Sent: Tuesday, August 4, 2020 11:38 AM
To: canard-aviators@canardzone.groups.io
Subject: Re: [c-a] Cooling - Marlon

 

Here's what I did, make dedicated tunnels to replace the ramps. The cooling was acceptable with the ramps, better with the tunnels. This is cooling a 360. All four tops exits have the same sq. in. I did this when I built a new 7 pound lower cowl to replace my 15 pounder using the old cowl as a plug for the mold. Also, the total sq. in. of exits are slightly greater than the entrances to slow down the exit air somewhat. 

 

On Tue, Aug 4, 2020 at 6:55 AM kent ashton <kjashton@...> wrote:

 

Begin forwarded message:

 

 

I've got no pictures and little information relevant to the oil leak; just that a little oil that gathers at the lip of the NACA intake scoop after a day of post flight kneeling.

 

Seems like people have good success finding those leaks by washing the engine, using some oil-dye from the auto stores, run it a bit and look around with a UV light.

 

It sounds like you have the cooling fixed except for #4.  Maybe you have an intake leak on #4 that is causing lean running.   You might show a picture of the baffles around #4.

 

It appears that the upper-cowl exits you added have given you the pressure differential you need but for a general check on cooling flow through the cylinders, I suggest making some piccolo tubes paired with a water or digital manometer and measure the pressure differential just above and below the cylinders.    Lycoming says you need about 5.5” of differential to get adequate cooling.  See various discussions here  https://www.canardzone.com/search/?q=piccolo&quick=1&type=forums_topic&item=18661

 

Curious about the ramps you show below.  I am guessing you widened the initial ramps you had but built them off the floor of the cowl?  Does the airflow enter duct and get ducted up to #3 and #4?  I that would be more restrictive than a plain curved ramp pointing up to point at #4.  The duct(?) for #4 looks smaller and air will not want to pass through a duct if it can go around the duct. I think you were on the right track to widen the ramps but question how you did it.   I would like to see more pics of that setup from the inlet direction. Also  I don’t quite understand what the other small baffles do.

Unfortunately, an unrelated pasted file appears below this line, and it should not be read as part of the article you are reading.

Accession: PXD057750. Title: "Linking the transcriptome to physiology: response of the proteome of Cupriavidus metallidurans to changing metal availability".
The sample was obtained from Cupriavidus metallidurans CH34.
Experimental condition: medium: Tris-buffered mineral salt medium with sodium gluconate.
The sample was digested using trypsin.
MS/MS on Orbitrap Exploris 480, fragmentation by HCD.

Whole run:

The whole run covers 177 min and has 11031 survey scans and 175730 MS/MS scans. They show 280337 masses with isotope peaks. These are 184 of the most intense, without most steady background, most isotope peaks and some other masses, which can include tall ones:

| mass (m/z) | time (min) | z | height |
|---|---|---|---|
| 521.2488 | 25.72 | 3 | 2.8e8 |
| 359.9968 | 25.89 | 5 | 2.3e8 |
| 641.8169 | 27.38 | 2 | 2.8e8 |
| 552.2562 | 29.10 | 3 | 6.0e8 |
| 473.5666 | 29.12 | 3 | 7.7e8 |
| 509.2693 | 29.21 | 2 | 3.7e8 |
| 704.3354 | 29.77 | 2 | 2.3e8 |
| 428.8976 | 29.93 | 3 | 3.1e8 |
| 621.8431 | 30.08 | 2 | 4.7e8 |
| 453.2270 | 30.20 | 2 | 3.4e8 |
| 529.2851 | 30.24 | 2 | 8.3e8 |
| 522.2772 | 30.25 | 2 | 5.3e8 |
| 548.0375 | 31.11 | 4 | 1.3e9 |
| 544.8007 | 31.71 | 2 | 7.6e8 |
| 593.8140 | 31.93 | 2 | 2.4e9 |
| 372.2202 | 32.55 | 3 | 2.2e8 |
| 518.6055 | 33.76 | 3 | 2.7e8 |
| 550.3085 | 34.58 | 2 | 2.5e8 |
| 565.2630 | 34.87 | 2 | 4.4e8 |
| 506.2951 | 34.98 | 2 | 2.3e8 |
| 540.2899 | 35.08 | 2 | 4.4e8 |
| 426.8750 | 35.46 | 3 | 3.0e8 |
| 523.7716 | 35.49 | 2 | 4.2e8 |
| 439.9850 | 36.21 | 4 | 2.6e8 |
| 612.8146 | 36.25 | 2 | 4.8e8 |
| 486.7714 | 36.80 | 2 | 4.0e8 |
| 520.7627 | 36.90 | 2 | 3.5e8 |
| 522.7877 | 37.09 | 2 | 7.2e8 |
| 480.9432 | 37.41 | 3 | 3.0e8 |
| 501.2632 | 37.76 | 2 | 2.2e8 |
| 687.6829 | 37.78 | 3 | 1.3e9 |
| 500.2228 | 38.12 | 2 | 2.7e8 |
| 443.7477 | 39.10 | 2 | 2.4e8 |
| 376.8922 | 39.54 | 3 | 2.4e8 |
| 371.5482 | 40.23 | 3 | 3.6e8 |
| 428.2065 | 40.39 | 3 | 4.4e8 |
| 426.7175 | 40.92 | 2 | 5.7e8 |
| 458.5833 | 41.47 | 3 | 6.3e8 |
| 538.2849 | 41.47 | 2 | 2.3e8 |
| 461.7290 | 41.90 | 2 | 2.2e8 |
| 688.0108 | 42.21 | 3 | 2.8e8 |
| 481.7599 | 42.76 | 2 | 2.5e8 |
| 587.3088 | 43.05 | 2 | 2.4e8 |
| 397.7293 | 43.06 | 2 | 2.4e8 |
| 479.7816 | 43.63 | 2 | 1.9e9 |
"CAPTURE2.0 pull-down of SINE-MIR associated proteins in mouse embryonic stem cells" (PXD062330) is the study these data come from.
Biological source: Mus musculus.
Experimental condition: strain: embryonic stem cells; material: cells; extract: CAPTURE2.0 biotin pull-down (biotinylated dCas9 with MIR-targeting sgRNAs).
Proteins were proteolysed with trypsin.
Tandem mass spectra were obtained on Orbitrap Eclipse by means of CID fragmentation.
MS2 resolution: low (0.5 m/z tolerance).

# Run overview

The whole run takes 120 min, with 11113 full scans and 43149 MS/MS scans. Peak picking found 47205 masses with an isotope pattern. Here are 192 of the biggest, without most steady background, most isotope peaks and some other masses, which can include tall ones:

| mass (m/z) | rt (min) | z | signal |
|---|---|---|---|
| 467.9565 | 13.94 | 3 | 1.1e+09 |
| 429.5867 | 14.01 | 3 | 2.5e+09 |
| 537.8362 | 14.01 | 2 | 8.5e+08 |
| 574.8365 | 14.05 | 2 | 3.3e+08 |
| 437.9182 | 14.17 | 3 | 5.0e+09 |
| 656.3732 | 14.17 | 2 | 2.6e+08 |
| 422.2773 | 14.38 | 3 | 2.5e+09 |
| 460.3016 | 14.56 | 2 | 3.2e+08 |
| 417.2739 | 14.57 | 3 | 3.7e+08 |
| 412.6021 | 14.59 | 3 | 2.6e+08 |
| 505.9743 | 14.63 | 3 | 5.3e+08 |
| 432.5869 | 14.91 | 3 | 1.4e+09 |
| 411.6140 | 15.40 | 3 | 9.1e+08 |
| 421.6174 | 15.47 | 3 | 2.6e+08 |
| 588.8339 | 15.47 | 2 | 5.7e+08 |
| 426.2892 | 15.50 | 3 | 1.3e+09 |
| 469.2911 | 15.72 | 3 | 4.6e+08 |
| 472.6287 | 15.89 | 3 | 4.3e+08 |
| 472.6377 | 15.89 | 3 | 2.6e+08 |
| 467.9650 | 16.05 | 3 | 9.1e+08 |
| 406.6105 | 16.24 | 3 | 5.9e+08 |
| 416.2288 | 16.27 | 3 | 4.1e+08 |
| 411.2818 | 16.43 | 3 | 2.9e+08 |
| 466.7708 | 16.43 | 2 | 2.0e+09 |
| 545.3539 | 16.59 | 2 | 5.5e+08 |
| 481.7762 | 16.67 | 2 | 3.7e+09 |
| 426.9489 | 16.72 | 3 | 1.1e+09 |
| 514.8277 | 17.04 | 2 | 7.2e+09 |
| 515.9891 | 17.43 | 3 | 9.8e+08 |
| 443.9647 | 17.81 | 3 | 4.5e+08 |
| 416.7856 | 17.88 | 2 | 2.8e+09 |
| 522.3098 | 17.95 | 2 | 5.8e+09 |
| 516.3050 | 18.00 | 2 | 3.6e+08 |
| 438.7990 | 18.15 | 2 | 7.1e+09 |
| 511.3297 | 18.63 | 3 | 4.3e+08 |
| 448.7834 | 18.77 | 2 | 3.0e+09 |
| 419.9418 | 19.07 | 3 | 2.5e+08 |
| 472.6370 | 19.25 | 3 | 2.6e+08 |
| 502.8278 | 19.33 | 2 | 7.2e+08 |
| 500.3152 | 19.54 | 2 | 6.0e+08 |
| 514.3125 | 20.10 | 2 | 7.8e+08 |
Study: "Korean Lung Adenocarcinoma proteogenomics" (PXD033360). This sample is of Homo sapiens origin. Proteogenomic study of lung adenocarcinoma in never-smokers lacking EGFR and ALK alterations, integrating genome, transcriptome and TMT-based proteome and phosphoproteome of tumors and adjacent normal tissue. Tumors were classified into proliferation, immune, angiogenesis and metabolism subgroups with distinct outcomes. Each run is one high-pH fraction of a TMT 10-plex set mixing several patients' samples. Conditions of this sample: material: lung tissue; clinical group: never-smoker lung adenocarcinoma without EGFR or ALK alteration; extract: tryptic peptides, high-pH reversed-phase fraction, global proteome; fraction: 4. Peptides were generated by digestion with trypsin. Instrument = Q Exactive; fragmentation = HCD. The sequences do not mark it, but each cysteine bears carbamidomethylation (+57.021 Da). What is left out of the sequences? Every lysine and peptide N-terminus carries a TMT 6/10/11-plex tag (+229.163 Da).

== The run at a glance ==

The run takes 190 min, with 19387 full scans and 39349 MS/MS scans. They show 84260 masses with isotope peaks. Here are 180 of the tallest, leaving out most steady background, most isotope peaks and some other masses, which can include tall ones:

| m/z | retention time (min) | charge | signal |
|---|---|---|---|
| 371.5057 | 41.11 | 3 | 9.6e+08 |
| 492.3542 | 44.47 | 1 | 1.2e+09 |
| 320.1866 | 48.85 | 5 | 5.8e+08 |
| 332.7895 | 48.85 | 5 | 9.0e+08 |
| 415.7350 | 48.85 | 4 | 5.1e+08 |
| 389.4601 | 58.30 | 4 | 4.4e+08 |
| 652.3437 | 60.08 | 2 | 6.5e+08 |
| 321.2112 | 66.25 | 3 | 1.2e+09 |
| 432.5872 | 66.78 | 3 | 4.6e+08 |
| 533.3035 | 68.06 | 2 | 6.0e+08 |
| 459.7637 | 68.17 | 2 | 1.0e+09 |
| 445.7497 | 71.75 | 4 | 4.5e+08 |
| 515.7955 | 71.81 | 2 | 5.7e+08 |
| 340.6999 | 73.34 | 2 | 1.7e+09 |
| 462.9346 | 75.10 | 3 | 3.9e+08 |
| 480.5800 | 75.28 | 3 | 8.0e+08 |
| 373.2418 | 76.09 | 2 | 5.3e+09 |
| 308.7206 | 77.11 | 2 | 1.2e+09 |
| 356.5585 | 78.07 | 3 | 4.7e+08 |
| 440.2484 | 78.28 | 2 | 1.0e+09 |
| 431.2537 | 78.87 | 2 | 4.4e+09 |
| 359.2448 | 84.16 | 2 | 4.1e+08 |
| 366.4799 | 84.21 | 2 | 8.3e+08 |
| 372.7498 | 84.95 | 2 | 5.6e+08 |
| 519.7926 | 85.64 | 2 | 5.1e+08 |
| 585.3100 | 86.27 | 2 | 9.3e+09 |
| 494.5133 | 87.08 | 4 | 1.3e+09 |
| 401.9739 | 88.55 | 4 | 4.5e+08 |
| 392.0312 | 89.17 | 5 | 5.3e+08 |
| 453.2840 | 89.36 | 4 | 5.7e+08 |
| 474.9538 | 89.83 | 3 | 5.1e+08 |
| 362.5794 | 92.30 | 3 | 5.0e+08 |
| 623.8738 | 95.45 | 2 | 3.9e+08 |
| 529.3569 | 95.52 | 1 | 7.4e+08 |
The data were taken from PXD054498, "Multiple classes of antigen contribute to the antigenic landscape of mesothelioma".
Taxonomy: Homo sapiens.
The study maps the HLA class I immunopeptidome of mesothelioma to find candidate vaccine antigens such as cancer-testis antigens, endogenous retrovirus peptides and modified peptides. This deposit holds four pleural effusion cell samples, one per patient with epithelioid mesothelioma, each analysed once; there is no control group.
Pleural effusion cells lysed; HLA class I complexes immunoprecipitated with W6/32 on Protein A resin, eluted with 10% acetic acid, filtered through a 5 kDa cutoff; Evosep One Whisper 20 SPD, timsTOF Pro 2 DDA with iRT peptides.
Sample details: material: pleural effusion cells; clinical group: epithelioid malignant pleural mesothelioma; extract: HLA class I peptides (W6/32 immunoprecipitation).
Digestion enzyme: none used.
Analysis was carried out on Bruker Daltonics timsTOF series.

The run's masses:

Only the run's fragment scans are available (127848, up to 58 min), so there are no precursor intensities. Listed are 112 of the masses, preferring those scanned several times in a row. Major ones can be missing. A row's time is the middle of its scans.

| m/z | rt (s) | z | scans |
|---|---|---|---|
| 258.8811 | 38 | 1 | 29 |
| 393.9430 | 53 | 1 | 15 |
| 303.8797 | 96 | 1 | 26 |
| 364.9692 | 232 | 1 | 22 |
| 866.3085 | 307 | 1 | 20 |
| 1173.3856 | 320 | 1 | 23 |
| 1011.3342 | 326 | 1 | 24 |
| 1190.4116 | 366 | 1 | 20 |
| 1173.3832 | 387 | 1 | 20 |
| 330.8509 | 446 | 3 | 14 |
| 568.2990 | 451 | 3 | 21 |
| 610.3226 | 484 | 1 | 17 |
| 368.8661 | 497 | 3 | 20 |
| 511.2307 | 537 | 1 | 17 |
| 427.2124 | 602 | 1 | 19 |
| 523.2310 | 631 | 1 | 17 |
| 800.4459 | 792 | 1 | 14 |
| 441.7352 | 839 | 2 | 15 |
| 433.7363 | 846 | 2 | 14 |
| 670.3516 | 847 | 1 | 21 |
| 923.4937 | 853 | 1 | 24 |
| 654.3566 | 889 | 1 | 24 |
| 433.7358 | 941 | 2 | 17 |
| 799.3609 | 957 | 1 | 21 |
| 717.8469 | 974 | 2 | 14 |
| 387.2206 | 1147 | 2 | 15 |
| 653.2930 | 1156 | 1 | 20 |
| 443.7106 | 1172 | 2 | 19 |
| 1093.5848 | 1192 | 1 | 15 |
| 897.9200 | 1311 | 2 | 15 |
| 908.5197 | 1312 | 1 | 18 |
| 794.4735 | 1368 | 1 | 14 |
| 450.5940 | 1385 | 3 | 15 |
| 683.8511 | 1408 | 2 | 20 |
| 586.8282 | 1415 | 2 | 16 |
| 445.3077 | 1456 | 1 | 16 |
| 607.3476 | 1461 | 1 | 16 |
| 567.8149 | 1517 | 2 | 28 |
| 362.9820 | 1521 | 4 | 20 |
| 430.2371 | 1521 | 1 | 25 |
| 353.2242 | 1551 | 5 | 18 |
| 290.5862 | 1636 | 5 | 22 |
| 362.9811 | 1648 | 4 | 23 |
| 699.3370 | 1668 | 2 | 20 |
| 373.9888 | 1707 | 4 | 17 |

5.) Having seen this on a number of canards and hearing some swear by it, I added cooling air exit vents to the cowling top.  I was saving this mod until all else had failed since it seemed draconian, but I was out of ideas.

This modification provided the single greatest positive impact on my cooling of anything I tried to date.  With this, I now have 3 cylinders that have perfectly acceptable temps even on warm days.  But cyl #4 will still keep climbing above 435 and won't stabilize until I reduce power on a warm day.

 

Yeah, I have found exits like this to be very helpful (on a downdraft engine).  https://www.canardzone.com/forums/topic/18661-kents-long-ez-project/?do=findComment&comment=66677   Also the normal cowl exit you showed looked rather constricted.  Frankly, I think your exit square inches are not as big as your inlet square inches.  I do not have much expectation in air exiting around the prop hub.  My theory is that there is too much obstruction at the hub and the flow exits mostly at the sides of the cowl opening (which looked a bit restricted in your picture) and at your upper cowl exits, which are still rather small compared to inlet area.  I would speculate that maybe the sheet metal you added (below) is causing turbulence and restriction that is not helping the air from #4 to smoothly enter the starboard exit.   Hard to say


6.) I added a cooling exit air diverter that gives cyl#4 greater access to the cooling exit vent. This was an easier change to do than moving the exit vent further forward to primarily cool the front cylinder and was really more of a test to see if maybe I should move the vent forward.



Much to my disappointment this didn't seem to have much affect on cooling for cyl#4.